Python is an ocean of libraries that serve various purposes and as a python developer, you must have to know about these libraries. Python Libraries You Must know:
Numpy will help you to manage multi-dimensional arrays very efficiently. Maybe you won’t do that directly, but since the concept is a crucial part of data science, many other libraries (well, almost all of them) are built on Numpy. Simply put: without Numpy you won’t be able to use Pandas, Matplotlib, Scipy or Scikit-Learn. That’s why you need it on the first hand.
But on the other hand, it also has a few well-implemented methods. I quite often use Numpy’s random function, which I found slightly better than the random module of the standard library. And when it comes to simple predictive analytics tasks like linear or polynomial regression, Numpy’s polyfit function is my favorite. (More about that in another article.)
To analyze data, we like to use two-dimensional tables – like in SQL and in Excel. Originally, Python didn’t have this feature. Weird, isn’t it? But that’s why Pandas is so important! I like to say, Pandas is the “SQL of Python.” (Eh, I can’t wait to see what I will get for this sentence in the comment section… ;-)) Okay, to be more precise: Pandas is the library that will help us to handle two-dimensional data tables in Python. In many senses it’s really similar to SQL, though.
With pandas, you can load your data into data frames, you can select columns, filter for specific values, group by values, run functions (sum, mean, median, min, max, etc.), merge dataframes and so on. You can also create multi-dimensional data-tables.
That’s a common misunderstanding, so let me clarify: Pandas is not a predictive analytics or machine learning library. It was created for data analysis, data cleaning, data handling and data discovery… By the way, these are the necessary steps before you run machine learning projects, and that’s why you will need pandas for every scientific project, too.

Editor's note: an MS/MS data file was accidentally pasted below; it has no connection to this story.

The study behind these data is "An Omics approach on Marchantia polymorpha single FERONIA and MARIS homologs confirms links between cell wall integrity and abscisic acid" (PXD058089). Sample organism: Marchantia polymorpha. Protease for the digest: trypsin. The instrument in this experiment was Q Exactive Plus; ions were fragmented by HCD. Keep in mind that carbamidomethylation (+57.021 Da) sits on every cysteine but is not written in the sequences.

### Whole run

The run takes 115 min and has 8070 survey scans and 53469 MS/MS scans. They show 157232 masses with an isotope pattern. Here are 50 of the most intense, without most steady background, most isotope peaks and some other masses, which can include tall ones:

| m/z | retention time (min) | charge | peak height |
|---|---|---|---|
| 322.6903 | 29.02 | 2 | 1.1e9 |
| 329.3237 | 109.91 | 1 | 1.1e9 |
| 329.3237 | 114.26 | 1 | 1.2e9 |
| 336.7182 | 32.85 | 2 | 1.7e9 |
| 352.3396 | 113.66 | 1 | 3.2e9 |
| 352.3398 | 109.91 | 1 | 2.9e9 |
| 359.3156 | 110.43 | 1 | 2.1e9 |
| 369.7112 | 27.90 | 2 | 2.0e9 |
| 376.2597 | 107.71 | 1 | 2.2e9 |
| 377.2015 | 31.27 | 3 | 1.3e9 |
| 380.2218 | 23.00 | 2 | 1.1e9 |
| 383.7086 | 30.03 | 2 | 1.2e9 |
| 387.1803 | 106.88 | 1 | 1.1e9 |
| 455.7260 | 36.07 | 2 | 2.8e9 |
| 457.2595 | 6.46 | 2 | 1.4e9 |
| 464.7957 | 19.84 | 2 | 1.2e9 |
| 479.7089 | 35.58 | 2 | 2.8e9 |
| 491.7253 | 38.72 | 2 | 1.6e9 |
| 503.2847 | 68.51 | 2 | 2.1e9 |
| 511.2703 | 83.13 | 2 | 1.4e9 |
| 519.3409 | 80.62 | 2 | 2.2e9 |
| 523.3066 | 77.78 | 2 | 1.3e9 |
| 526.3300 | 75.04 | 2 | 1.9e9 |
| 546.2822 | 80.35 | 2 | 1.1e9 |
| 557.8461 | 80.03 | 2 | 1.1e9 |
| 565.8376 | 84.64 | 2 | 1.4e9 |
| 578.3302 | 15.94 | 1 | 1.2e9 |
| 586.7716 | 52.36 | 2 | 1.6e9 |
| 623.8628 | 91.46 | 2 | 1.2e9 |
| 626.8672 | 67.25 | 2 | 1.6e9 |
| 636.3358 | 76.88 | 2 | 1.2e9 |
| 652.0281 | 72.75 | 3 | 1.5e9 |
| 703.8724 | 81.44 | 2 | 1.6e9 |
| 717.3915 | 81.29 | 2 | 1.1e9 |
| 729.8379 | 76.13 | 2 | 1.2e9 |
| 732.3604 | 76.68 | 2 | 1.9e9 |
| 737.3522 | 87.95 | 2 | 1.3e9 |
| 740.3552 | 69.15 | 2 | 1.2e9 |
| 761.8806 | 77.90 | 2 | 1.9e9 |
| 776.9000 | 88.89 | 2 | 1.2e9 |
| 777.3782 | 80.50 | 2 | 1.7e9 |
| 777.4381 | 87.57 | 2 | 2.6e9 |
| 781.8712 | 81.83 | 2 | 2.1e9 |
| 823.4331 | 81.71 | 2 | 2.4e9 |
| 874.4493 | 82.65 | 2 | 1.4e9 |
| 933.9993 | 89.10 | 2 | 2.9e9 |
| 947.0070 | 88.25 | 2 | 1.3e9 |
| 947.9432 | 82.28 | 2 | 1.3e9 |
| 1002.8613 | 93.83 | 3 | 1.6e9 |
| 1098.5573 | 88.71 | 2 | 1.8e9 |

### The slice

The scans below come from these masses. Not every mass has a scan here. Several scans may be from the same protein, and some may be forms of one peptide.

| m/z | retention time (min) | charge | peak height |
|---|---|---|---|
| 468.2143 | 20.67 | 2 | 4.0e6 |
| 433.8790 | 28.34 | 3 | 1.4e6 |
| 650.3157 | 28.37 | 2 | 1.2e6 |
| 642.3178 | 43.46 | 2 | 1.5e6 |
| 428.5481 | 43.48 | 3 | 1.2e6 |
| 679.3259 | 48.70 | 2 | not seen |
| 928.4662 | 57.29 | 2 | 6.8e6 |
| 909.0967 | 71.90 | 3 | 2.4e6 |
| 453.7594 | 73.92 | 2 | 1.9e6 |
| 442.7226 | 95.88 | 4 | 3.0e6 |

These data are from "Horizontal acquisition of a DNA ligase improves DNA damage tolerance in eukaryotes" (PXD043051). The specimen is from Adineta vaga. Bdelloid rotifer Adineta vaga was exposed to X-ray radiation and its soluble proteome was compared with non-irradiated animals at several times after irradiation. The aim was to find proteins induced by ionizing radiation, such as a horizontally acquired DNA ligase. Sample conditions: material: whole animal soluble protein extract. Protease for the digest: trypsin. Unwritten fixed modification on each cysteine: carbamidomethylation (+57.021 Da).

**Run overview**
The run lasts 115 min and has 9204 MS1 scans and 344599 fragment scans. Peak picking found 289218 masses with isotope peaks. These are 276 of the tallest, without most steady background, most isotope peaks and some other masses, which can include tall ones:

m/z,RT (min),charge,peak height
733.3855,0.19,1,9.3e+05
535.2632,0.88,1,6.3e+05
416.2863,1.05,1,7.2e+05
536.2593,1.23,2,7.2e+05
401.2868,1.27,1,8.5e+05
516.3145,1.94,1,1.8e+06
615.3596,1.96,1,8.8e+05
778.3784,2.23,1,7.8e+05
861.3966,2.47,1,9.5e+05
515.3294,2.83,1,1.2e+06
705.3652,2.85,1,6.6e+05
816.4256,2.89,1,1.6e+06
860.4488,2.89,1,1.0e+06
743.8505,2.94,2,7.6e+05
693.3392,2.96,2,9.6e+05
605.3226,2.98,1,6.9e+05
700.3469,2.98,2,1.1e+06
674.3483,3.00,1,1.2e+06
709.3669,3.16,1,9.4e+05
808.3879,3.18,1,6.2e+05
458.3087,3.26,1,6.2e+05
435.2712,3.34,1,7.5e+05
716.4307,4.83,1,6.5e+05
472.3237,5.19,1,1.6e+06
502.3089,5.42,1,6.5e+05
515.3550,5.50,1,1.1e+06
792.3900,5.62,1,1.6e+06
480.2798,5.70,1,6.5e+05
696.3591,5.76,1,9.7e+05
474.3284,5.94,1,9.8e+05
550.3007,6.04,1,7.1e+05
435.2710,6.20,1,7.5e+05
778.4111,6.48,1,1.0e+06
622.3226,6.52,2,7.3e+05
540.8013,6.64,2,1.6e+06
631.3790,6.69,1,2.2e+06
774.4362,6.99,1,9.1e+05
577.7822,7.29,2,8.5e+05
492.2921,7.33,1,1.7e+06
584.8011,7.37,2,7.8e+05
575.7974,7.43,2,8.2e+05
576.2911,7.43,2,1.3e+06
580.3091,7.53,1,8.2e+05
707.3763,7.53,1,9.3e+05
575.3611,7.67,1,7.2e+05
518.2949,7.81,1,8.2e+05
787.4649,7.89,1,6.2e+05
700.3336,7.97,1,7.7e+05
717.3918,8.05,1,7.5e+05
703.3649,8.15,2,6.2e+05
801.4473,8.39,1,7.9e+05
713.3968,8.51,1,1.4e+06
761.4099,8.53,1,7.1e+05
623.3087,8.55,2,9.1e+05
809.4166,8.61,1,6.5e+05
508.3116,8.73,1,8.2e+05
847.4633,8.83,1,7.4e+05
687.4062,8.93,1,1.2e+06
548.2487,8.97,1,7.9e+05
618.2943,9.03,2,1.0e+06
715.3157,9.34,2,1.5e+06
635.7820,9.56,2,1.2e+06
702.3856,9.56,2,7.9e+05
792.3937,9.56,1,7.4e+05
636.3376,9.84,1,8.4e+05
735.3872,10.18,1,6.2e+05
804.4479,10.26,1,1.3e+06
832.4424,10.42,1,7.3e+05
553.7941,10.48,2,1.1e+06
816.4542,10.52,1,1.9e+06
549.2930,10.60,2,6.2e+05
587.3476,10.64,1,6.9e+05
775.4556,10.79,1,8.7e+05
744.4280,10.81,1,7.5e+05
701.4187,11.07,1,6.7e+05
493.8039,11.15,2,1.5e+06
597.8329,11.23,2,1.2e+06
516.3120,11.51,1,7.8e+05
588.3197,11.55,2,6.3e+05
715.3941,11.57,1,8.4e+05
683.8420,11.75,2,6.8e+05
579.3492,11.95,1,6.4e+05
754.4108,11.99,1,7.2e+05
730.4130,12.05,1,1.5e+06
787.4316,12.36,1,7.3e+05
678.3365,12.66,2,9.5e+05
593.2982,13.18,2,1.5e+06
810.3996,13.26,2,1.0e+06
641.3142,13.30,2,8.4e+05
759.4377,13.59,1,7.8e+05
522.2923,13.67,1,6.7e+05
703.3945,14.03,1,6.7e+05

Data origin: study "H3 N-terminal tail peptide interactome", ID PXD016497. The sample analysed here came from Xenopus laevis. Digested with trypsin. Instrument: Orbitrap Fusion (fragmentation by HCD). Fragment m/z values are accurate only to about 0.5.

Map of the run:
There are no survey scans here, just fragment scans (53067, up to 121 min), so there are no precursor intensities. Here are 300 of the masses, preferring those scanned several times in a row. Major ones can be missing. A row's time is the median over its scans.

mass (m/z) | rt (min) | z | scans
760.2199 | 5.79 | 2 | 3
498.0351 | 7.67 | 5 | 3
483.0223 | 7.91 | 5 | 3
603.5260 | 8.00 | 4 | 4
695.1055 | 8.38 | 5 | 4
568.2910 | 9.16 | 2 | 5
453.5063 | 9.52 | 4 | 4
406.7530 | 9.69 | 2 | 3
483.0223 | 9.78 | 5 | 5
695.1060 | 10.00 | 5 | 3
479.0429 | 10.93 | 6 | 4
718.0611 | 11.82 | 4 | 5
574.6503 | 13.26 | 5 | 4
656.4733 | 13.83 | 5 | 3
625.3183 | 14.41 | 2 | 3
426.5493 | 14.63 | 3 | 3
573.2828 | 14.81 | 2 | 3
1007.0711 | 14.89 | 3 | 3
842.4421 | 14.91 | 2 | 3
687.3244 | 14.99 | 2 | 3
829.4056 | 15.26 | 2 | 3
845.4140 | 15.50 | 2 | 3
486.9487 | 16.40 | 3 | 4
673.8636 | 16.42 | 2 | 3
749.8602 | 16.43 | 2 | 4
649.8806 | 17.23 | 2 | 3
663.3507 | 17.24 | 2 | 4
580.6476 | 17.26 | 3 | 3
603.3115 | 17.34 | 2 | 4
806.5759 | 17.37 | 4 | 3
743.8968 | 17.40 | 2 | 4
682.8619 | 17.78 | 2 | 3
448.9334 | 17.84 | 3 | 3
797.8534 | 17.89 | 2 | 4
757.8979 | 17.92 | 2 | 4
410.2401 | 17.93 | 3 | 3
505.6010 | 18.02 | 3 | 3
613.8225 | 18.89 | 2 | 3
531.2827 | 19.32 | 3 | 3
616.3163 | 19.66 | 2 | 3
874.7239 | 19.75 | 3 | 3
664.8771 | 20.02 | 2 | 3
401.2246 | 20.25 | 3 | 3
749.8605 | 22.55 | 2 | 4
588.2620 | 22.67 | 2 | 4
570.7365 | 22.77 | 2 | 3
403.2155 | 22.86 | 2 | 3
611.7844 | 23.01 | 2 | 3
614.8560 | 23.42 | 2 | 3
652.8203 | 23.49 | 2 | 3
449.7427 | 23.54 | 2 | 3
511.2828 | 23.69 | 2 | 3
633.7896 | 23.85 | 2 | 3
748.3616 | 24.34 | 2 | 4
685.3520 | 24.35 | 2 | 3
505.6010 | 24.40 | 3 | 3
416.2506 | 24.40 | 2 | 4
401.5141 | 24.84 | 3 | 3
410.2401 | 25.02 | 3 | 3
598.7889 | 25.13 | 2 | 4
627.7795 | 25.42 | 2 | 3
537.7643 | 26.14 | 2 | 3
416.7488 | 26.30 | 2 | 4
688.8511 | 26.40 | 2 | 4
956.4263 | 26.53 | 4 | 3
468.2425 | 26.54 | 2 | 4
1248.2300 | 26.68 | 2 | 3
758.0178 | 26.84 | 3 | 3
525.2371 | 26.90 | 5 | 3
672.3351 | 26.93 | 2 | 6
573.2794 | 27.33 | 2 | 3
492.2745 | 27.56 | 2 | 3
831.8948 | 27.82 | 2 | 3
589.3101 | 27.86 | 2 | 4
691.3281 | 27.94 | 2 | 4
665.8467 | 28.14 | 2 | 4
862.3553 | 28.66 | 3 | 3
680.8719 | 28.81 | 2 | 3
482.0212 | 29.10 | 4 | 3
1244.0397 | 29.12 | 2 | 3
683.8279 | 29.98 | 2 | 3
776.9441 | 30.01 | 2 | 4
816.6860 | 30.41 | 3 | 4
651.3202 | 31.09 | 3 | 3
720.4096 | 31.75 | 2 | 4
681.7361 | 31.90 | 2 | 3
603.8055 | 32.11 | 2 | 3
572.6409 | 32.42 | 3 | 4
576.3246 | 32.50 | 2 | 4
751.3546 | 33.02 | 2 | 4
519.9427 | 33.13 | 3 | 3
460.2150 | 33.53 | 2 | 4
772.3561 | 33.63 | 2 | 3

If you start with Python for Data Science and you learned the basics of Python, I recommend that you focus on learning Pandas next. These short article series of mine will help you: Pandas for Data Scientists.
I hope I don’t have to detail why data visualization is important. Data visualization helps you to better understand your data, discover things that you wouldn’t discover in raw format and communicate your findings more efficiently to others.
The best and most well-known Python data visualization library is Matplotlib. I wouldn’t say it’s easy to use… But usually if you save for yourself the 4 or 5 most commonly used code blocks for basic line charts and scatter plots, you can create your charts pretty fast.
Without any doubt the fanciest things in Python are Machine Learning and Predictive Analytics. And the best library for that is Scikit-Learn, which simply defines itself as “Machine Learning in Python.” Scikit-Learn has several methods, basically covering everything you might need in the first few years of your data career: regression methods, classification methods, and clustering, as well as model validation and model selection. You can also use it for dimensionality reduction and feature extraction.
(Get started with my machine learning tutorials here: Linear Regression in Python using sklearn and numpy!)
a simple classification with a random forest model in Scikit Learn.
This is kind of confusing, but there is a Scipy library and there is a Scipy stack. Most of the libraries and packages I wrote about in this article are part of the Scipy stack (that is for scientific computing in Python). And one of these components is the Scipy library itself, which provides efficient solutions for numerical routines (the math stuff behind machine learning models). These are: integration, interpolation, optimization, etc.
Just like Numpy, you most probably won’t use Scipy itself, but the above-mentioned Scikit-Learn library highly relies on it. Scipy provides the core mathematical methods to do the complex machine learning processes in Scikit-learn. That’s why you have to know it.
The five most essential Data Science libraries and packages are:
Get them, learn them, use them and they will open a lot of new doors in your data science career!